Mottainai

The Taste of the Nembutsu cover image

A message from Rev. Toyokazu Hagio which appears in the book, “The Taste of the Nembutsu,” published in 2016 by the HHMH State Ministers’ Association. The book is a collection of dharma messages by each of the active ministers.

To extend the reach of the dharma within these messages, we will publish one per week on our website.

 

Mottainai

Rev. Toyokazu Hagio

When you eat at an all-you-can-eat buffet, and you pile a lot of food in your plate, but you can’t eat all of it, you throw away the leftovers. Or sometimes when you have a free day, you spend a whole day without doing anything. What do we say in Japanese? The expression is “Mottainai,” uttered when something useful, such as food or time is wasted.

Mottainai is Japanese term meaning “a sense of regret concerning waste when the essential value of object or resource is not properly utilized.” Mottainai is a compound word, mottai+nai. Mottai (勿体) refers to the essence of thing or the quality of entity; in other words, the function of body, thing, and Nai (無い) indicates lack or negation. Therefore, the original meaning of mottainai is “The essence or quality of the thing or body does not exist”.

So now let me give an example. I have a bowl and two pencils. What is the original function of this bowl? We use it to serve soup or noodle, so we should serve soup or noodle in the bowl, but if I put this bowl on my head, like a hat, I kill the function or quality of bowl. That is the meaning of mottainai. Likewise, the pencils’ functions are to draw a picture or to write a letter. But instead of doing these, I use them to pick my nose or to scratch my ear. This too, is “mottainai.” This means that I have negated or killed its essence, its quality; it means “mottainai! What a waste!”

When I look around this hall, I can see many people, chairs, flowers, floors, wall, electric fans, window blinds, and so on. And also through the window I can see trees, buildings, birds, ocean and much more. We have to know that each of these things has its own individual characteristic, its own reason for existence, but if we ignore the characteristics of these individual things and use them only for our convenience, it means that we are killing the “life” in them, or mottainai, therefore, we must think about each individual significance or meaning.

The Nobel Peace Prize in 2004 winner Wangari Maathai, a Kenyan environmentalist, is a promoter of “Mottainai,” an environmental protection concept in English stated as, “Reduce, Reuse, Recycle.”

Our next step is to consider our own life, its individual significance or meaning. I’d like to ask you, have you ever thought about why you were born in this world? It’s a kind of tough question, so we should ask Shinran Shonin. According to Shinran Shonin, the meaning of birth in this world is to encounter the Nembutsu Teaching, Amida’s Universal Vow, and especially hard to encounter is the decisive cause of birth to Pure Land. The Pure Land has many meanings in the sutras: Peace Land, Happy Land, Flower Land, Western Shore, Precious Home, and Land of no conflict. Also Buddha says that the Pure Land is the destination of life, future life, home town of life, and return place of life. As Shinran Shonin mentioned, if we do not encounter the decisive cause of birth to Pure Land, it is the truly “Mottainai” for our life.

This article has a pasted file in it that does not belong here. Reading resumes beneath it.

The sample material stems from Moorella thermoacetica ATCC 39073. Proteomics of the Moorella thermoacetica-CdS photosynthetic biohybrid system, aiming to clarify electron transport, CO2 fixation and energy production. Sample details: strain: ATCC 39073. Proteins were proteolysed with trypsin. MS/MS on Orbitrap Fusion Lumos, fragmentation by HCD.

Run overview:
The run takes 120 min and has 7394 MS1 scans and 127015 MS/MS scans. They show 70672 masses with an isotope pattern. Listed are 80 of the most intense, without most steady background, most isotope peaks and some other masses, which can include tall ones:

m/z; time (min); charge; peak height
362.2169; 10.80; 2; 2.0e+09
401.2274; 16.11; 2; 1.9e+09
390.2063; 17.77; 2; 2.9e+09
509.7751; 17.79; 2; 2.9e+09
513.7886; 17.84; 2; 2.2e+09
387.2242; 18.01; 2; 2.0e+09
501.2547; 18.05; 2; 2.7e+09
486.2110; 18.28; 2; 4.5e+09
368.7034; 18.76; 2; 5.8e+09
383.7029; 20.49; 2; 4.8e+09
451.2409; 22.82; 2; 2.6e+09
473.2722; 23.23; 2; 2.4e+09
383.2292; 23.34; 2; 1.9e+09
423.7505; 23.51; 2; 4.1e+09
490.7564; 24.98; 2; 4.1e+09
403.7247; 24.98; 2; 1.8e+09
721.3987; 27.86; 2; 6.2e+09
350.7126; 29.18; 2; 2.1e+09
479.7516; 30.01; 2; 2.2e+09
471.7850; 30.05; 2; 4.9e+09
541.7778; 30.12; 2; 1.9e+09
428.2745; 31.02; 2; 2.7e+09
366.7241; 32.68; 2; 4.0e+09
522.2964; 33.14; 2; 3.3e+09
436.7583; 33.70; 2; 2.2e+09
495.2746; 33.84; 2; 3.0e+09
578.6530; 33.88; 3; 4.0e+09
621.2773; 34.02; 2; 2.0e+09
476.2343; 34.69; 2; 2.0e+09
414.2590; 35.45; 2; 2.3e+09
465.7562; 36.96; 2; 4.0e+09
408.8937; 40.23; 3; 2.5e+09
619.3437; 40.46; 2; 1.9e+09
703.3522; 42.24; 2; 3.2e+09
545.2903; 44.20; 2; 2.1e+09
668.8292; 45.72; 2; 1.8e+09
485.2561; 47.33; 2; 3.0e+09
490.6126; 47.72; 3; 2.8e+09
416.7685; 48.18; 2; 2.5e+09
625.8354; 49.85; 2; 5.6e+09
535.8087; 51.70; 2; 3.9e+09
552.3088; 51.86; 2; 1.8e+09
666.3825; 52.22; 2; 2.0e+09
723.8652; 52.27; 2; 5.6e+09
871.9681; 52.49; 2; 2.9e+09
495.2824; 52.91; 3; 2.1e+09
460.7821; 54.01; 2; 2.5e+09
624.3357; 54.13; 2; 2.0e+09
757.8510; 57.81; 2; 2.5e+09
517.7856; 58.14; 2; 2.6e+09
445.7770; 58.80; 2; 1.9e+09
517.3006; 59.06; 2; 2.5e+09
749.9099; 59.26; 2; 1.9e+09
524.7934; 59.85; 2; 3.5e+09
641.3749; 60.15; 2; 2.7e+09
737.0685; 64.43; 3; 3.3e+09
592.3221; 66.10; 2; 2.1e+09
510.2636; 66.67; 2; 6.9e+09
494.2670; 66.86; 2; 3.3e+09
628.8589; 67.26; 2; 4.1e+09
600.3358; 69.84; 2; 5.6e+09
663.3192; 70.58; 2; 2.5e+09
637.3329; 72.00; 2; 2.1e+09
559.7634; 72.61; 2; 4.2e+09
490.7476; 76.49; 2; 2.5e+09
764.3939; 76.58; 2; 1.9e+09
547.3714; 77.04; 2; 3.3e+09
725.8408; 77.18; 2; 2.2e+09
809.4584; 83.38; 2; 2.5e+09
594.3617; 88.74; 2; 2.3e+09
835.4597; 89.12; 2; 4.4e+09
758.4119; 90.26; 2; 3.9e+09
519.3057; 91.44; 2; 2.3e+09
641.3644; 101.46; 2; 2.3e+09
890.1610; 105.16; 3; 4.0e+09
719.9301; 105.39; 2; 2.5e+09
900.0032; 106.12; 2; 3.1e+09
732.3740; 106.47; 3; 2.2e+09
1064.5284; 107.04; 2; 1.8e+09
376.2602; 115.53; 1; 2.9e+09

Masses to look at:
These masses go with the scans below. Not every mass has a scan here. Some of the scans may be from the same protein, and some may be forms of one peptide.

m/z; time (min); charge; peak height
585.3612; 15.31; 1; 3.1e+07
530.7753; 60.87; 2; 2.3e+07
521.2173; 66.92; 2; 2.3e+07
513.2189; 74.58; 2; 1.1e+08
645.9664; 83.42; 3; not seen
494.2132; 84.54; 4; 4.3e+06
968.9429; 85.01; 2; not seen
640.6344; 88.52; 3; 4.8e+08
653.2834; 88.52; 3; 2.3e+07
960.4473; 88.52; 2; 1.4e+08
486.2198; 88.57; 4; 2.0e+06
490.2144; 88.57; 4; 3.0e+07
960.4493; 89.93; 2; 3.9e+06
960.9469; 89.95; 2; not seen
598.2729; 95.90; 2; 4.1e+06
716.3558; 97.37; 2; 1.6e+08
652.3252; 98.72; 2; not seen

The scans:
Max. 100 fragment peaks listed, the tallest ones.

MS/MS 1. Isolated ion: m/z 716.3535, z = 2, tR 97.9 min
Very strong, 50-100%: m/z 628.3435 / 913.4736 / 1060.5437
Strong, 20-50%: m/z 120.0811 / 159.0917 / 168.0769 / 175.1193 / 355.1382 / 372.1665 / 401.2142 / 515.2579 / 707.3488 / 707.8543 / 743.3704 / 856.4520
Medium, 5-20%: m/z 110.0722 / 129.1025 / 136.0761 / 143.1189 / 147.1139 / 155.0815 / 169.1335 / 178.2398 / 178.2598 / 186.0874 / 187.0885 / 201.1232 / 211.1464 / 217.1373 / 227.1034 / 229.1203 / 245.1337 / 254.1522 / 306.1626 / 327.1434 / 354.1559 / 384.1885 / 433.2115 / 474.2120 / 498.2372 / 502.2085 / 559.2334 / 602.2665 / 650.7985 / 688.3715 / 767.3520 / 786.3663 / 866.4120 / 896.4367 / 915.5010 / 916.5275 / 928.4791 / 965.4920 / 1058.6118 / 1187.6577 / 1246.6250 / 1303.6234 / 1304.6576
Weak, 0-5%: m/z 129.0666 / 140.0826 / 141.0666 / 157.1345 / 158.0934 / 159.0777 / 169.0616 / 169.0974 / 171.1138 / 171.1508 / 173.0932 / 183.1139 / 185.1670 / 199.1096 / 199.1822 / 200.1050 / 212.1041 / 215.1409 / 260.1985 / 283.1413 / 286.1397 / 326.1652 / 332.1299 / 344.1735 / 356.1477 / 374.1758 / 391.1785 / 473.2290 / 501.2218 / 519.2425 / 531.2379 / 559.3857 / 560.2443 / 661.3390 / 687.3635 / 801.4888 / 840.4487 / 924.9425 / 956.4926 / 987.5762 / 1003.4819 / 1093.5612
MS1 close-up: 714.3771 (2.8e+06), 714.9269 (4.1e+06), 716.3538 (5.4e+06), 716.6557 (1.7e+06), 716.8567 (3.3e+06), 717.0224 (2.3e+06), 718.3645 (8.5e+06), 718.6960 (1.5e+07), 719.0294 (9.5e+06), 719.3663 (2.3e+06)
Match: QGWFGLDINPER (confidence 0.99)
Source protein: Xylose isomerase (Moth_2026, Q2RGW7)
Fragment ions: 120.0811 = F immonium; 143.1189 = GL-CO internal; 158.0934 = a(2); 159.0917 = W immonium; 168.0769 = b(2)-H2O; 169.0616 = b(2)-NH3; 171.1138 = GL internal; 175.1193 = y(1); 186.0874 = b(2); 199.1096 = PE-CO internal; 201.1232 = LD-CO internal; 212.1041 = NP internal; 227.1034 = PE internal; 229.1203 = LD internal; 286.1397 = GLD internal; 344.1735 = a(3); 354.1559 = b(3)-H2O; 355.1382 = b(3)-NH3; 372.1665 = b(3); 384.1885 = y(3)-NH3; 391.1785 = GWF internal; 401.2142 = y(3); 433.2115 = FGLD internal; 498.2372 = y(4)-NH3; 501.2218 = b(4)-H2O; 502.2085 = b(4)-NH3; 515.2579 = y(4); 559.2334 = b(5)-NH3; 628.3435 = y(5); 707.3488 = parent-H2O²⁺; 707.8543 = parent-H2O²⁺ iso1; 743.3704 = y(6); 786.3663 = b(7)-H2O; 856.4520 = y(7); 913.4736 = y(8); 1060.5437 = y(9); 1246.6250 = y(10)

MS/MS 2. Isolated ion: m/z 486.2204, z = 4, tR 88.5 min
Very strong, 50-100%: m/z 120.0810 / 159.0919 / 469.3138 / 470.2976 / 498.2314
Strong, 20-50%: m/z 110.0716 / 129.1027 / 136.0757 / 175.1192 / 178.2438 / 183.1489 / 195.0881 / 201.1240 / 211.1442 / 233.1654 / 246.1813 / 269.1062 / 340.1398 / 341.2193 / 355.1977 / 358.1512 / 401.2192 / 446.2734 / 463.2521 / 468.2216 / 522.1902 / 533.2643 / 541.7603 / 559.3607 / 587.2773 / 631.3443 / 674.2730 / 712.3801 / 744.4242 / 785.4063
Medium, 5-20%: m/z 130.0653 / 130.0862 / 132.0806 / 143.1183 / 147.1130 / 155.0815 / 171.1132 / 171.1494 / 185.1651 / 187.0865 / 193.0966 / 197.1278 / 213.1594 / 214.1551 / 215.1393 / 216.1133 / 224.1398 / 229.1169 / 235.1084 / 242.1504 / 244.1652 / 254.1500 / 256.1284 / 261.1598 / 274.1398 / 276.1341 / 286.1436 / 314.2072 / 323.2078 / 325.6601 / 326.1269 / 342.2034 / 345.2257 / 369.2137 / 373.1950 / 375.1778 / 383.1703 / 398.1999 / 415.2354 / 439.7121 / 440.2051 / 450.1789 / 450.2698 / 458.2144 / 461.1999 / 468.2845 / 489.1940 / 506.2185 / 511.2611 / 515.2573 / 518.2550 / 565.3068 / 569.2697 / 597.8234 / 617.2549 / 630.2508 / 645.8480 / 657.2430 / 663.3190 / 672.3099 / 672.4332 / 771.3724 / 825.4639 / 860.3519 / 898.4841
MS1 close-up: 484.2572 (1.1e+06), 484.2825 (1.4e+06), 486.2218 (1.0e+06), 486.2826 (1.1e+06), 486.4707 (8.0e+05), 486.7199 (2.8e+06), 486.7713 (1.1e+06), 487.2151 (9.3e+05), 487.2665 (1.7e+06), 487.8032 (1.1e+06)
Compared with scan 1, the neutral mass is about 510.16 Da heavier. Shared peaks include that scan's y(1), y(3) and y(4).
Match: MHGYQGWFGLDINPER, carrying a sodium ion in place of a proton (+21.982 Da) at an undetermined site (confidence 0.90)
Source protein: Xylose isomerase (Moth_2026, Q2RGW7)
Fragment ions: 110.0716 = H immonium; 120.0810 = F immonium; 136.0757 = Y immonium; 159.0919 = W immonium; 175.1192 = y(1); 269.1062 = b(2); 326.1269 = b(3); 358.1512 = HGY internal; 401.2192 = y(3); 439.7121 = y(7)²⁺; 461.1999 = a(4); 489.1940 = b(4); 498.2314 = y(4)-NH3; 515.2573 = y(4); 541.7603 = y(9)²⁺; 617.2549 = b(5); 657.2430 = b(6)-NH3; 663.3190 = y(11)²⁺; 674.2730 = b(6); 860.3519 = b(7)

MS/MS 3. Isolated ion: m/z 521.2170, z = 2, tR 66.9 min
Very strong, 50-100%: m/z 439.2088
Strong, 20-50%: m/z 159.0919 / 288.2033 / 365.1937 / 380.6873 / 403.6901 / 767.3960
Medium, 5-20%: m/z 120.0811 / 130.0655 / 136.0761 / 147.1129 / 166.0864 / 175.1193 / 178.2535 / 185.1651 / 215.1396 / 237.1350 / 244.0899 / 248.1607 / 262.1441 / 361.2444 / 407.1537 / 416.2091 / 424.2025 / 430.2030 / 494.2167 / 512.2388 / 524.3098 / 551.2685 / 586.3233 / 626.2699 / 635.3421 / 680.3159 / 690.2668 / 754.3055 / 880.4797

So I’d like to explain Pure Land as a return place of life. Daily, we wake up, eat breakfast, go to school for study, or to work, then after 5 p.m. we go back to home, but if we don’t have a home as return place, even study hard or work hard, we can’t spend a day peacefully, meaningfully.

Our life is also like a journey or trip. When you go to Hilo airport to leave on a trip, and you meet a friend who asks, “Where are you going?” you can easily give your destination, but if you answer “I don’t know where am I going?” you will be suspect. Your friend might ask, “Are you all right?”

When someone asks “After this world, where are you going,” I wonder how many people could answer, “I’m going to such and such a place”.

I have thought that journey’s destination was the designated place, but once Mr. Tomisaburo Hasegawa, a woodblock artist, said that journey’s destination is the place you return to, because a journey does not finish until you return to where you departed from. The place you are going from now is only object passing through in your journey. As you know, many Hawaii people like to go to Las Vegas where there are so many pleasure things such as casinos, shows, shopping, parties, and so on. They can enjoy playing and spending time over there, but even you might hit a big jack pot such as a half million or one million dollars, if you lost your place in Hawaii to return to, what do you do?

If you lost your family, home, property in Hawaii, you must worry about even tonight. Because you have a return place in Hawaii, you can stay, spend and enjoy your time in Las Vegas. No matter how much you may become great, famous, powerful and rich in this world, if you don’t have the return place of life, you can’t send a peaceful, meaningful life, it might be miserable, or “Mottainai” “What a waste!”

And also, on September 7, 2009, we have the great opportunity to attend the Shinran Shonin Commemoration Service at here Hilo Betsuin, one chance in our whole life. In Christianity, it is a very significant and holy matter that the Pope goes around places and conducts or performs a service. In Buddhist, Dalai Lama is reborn as Buddhist leader. Similarly, our Monshu Eminence Ohtani, a direct descendant of Shinran Shonin, is also the inherent spiritual leader of our Jodo Shin Buddhism. So if you miss this great precious opportunity, it is truly “Mottainai.” Let us willingly, positively participate in these events and encourage your friends to join us. In Gassho.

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